Tuesday, February 2, 2016

CDC Health Advisory: Influenza

Holly Harmon
Influenza activity is increasing across the country and the CDC has received reports of severe influenza illness. Clinicians are reminded to treat suspected influenza in high-risk outpatients, those with progressive disease, and all hospitalized patients with antiviral medications as soon as possible, regardless of negative rapid influenza diagnostic test (RIDT) results and without waiting for RT-PCR testing results. Early antiviral treatment works best, but treatment may offer benefit when started up to 4-5 days after symptom onset in hospitalized patients. Early antiviral treatment can reduce influenza morbidity and mortality. 

Recommendations: 

Clinicians should encourage all patients who have not yet received an influenza vaccine this season to be vaccinated against influenza. This recommendation is for patients 6 months of age and older. There are several influenza vaccine options for the 2015-2016 influenza season (see http://www.cdc.gov/mmwr/preview/mmwrhtml/mm6430a3.htm ), and all available vaccine formulations this season contain A(H3N2), A(H1N1)pdm09, and B virus strains. CDC does not recommend one influenza vaccine formulation over another.
Clinicians should encourage all persons with influenza-like illness who are at high risk for influenza complications to seek care promptly to determine if treatment with influenza antiviral medications is warranted. 

Decisions about starting antiviral treatment should not wait for laboratory confirmation of influenza. Clinicians using RIDTs to inform treatment decisions should use caution in interpreting negative RIDT results. These tests, defined here as rapid antigen detection tests using immunoassays or immunofluorescence assays, have a high potential for false negative results. Antiviral treatment should not be withheld from patients with suspected influenza, even if they test negative by RIDT; initiation of empiric antiviral therapy, if warranted, should not be delayed.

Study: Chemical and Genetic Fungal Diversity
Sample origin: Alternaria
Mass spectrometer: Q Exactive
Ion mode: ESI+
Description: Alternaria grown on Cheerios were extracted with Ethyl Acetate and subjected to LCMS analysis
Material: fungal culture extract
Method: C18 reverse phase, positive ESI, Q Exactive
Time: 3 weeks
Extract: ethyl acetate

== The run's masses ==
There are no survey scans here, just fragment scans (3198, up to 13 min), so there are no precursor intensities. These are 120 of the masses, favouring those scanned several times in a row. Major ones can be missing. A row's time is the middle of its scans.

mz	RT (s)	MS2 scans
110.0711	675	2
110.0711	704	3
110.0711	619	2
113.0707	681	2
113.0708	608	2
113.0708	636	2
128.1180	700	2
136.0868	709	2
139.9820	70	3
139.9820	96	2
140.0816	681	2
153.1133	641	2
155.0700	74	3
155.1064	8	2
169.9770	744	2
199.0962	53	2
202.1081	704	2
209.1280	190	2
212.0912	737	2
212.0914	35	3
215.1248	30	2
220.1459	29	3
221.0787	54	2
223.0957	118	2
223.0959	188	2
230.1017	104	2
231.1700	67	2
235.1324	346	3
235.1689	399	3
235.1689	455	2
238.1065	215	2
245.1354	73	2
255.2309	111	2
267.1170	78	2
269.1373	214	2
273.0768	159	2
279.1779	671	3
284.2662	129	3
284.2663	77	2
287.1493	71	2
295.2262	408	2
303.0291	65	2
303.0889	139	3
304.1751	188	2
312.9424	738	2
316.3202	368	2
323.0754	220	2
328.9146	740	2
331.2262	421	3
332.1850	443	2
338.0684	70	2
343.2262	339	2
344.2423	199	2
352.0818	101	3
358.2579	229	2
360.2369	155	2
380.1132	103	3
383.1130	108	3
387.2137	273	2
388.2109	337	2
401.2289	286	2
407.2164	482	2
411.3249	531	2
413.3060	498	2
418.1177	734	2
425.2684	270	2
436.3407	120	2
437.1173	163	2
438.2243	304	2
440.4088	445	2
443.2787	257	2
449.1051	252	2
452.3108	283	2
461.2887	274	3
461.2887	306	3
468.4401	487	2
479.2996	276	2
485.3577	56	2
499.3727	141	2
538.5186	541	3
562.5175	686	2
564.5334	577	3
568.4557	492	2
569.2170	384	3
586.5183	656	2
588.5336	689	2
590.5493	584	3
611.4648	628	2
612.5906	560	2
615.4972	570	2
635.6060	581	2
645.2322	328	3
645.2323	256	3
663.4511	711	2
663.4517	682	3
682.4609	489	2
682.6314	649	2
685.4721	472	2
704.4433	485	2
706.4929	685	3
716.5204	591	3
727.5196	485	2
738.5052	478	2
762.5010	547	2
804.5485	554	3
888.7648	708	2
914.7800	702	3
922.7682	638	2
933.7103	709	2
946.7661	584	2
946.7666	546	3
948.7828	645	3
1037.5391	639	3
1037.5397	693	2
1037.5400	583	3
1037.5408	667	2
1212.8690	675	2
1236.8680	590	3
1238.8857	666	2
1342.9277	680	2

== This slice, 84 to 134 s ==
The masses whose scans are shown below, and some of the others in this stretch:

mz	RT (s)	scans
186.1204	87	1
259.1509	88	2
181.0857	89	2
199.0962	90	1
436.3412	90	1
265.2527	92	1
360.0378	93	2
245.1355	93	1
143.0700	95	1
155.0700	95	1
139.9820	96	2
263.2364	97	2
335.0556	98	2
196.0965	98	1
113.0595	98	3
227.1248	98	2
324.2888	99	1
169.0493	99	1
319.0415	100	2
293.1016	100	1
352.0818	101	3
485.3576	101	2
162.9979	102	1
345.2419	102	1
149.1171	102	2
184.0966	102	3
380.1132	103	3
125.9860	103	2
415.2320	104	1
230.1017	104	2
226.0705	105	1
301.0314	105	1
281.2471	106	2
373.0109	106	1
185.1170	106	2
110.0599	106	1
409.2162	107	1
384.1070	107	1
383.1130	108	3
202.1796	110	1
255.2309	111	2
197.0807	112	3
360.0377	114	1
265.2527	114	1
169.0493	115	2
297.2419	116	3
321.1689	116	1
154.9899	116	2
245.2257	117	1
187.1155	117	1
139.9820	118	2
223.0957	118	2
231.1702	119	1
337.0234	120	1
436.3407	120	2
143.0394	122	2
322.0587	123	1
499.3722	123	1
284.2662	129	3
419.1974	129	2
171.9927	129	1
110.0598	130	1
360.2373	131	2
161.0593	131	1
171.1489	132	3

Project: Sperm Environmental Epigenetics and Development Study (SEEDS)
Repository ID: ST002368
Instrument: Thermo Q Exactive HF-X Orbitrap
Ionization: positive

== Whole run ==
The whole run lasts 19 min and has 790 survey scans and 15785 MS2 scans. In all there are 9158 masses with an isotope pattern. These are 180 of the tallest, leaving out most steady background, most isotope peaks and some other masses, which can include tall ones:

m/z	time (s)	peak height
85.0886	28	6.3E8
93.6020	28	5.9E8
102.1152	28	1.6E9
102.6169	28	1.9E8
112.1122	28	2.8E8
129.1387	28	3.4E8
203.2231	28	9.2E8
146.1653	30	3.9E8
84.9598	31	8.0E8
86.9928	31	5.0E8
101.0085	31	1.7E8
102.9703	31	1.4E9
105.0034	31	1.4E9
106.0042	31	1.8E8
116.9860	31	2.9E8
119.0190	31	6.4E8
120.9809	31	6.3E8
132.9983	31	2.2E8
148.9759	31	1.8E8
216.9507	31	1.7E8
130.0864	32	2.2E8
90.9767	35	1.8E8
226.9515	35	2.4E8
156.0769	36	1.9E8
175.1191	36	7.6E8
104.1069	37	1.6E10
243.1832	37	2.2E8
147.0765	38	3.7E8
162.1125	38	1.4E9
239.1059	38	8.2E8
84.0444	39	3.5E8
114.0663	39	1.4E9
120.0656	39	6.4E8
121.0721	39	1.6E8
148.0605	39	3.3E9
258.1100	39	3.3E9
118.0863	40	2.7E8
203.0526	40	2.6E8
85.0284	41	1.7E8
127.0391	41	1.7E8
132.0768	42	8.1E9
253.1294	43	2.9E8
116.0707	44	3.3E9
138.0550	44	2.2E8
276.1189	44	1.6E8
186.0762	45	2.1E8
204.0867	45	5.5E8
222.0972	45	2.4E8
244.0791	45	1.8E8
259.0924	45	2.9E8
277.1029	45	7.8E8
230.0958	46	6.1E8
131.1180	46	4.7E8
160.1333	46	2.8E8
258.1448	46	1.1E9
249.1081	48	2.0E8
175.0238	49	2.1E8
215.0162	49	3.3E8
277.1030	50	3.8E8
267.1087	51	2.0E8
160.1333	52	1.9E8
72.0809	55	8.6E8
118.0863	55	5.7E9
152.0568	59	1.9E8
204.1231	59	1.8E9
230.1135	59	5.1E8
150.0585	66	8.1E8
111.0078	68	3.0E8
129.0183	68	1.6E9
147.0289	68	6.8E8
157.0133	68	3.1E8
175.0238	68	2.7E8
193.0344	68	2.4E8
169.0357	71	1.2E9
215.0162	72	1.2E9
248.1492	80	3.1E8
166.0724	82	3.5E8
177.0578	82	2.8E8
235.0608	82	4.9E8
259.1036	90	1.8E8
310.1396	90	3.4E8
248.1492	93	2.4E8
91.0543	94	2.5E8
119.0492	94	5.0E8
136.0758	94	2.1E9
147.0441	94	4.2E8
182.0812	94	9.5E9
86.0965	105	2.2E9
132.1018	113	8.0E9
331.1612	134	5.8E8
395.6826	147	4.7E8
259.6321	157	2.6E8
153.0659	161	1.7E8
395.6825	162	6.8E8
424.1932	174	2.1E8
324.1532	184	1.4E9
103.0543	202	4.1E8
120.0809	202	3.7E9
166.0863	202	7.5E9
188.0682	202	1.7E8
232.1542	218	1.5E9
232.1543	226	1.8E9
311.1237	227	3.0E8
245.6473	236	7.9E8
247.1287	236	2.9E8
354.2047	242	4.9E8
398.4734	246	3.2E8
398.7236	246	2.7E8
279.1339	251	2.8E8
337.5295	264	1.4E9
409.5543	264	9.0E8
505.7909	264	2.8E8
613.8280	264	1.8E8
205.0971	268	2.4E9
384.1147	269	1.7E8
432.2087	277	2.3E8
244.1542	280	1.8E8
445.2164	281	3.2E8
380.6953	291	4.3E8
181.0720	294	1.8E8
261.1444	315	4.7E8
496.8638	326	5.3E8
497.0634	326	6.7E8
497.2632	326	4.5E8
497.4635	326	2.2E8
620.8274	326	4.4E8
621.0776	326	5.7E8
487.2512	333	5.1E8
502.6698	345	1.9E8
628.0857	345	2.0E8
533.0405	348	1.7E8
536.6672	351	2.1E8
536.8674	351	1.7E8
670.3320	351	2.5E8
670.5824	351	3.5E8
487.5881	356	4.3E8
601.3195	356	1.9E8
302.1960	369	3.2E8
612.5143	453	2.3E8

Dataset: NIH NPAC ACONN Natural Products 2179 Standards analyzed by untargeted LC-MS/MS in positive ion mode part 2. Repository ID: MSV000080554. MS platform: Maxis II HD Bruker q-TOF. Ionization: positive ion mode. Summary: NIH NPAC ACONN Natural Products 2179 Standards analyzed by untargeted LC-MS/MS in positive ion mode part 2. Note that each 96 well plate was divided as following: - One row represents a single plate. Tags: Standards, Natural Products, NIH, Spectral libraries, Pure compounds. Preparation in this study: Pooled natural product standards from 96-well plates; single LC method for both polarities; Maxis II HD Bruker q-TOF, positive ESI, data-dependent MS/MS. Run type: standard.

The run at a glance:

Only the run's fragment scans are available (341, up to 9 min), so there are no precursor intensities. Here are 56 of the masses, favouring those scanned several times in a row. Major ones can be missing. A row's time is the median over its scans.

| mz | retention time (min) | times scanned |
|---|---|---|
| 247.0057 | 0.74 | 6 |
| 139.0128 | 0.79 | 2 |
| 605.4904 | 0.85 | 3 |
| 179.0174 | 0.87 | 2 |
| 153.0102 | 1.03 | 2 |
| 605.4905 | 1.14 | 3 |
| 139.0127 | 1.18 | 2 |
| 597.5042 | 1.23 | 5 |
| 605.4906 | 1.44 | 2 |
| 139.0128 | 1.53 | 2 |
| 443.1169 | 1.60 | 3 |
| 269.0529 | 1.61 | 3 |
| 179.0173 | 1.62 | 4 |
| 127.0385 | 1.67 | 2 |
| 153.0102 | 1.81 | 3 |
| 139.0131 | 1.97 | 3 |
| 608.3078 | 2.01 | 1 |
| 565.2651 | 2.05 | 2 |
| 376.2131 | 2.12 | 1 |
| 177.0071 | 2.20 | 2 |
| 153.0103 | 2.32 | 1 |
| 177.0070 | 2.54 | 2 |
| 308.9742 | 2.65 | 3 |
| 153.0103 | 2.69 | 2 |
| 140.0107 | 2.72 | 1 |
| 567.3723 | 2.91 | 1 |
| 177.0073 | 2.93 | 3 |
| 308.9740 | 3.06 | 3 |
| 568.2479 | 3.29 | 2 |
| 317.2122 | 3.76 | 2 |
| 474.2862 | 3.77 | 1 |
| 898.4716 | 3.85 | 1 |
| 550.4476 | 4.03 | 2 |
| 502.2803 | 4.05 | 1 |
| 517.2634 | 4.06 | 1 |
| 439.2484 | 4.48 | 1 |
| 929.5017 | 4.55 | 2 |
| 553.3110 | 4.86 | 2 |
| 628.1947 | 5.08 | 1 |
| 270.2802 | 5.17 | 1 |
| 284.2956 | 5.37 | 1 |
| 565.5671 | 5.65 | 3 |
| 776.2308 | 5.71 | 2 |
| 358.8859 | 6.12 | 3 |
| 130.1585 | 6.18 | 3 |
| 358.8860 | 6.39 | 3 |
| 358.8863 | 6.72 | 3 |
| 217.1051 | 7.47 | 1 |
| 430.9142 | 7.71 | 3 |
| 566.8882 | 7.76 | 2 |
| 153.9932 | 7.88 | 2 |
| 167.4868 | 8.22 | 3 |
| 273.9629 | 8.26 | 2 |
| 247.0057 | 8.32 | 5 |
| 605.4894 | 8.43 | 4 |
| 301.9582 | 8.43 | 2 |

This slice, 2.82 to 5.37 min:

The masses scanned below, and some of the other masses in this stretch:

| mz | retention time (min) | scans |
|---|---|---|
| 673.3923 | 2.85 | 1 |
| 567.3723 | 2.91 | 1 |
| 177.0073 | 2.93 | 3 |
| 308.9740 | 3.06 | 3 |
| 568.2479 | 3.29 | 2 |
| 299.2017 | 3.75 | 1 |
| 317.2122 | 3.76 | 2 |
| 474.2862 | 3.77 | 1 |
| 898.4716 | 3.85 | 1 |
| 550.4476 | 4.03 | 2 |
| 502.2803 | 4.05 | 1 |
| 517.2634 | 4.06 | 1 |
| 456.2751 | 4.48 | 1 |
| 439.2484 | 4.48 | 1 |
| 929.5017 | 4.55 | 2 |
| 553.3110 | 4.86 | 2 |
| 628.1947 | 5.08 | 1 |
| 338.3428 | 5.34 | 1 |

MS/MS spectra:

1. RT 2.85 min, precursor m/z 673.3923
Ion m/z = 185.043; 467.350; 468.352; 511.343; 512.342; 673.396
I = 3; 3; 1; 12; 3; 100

CDC guidelines for influenza antiviral use during 2015-16 season are the same as during prior seasons (see http://www.cdc.gov/flu/professionals/antivirals/summary-clinicians.htm ).
When indicated, antiviral treatment should be started as soon as possible after illness onset, ideally within 48 hours of symptom onset. Clinical benefit is greatest when antiviral treatment is administered early. However, antiviral treatment might still be beneficial in patients with severe, complicated, or progressive illness, and in hospitalized patients and in some outpatients when started after 48 hours of illness onset, as indicated by clinical and observational studies.
Treatment with an appropriate neuraminidase inhibitor antiviral drugs (oral oseltamivir, inhaled zanamivir, or intravenous peramivir) is recommended as early as possible for any patient with confirmed or suspected influenza who is hospitalized; has severe, complicated, or progressive illness; or is at higher risk for influenza complications.

Antiviral treatment can also be considered for suspected or confirmed influenza in previously healthy, symptomatic outpatients not at high risk on the basis of clinical judgment, especially if treatment can be initiated within 48 hours of illness onset. Clinical judgment, on the basis of the patient’s disease severity and progression, age, underlying medical conditions, likelihood of influenza, and time since onset of symptoms, is important when making antiviral treatment decisions for outpatients.


For more information:

Prevention Strategies for Seasonal Influenza in Healthcare Settings (http://www.cdc.gov/flu/professionals/infectioncontrol/healthcaresettings.htm)

Interim Guidance for Influenza Outbreak Management in Long-Term Care Facilities (http://www.cdc.gov/flu/professionals/infectioncontrol/ltc-facility-guidance.htm)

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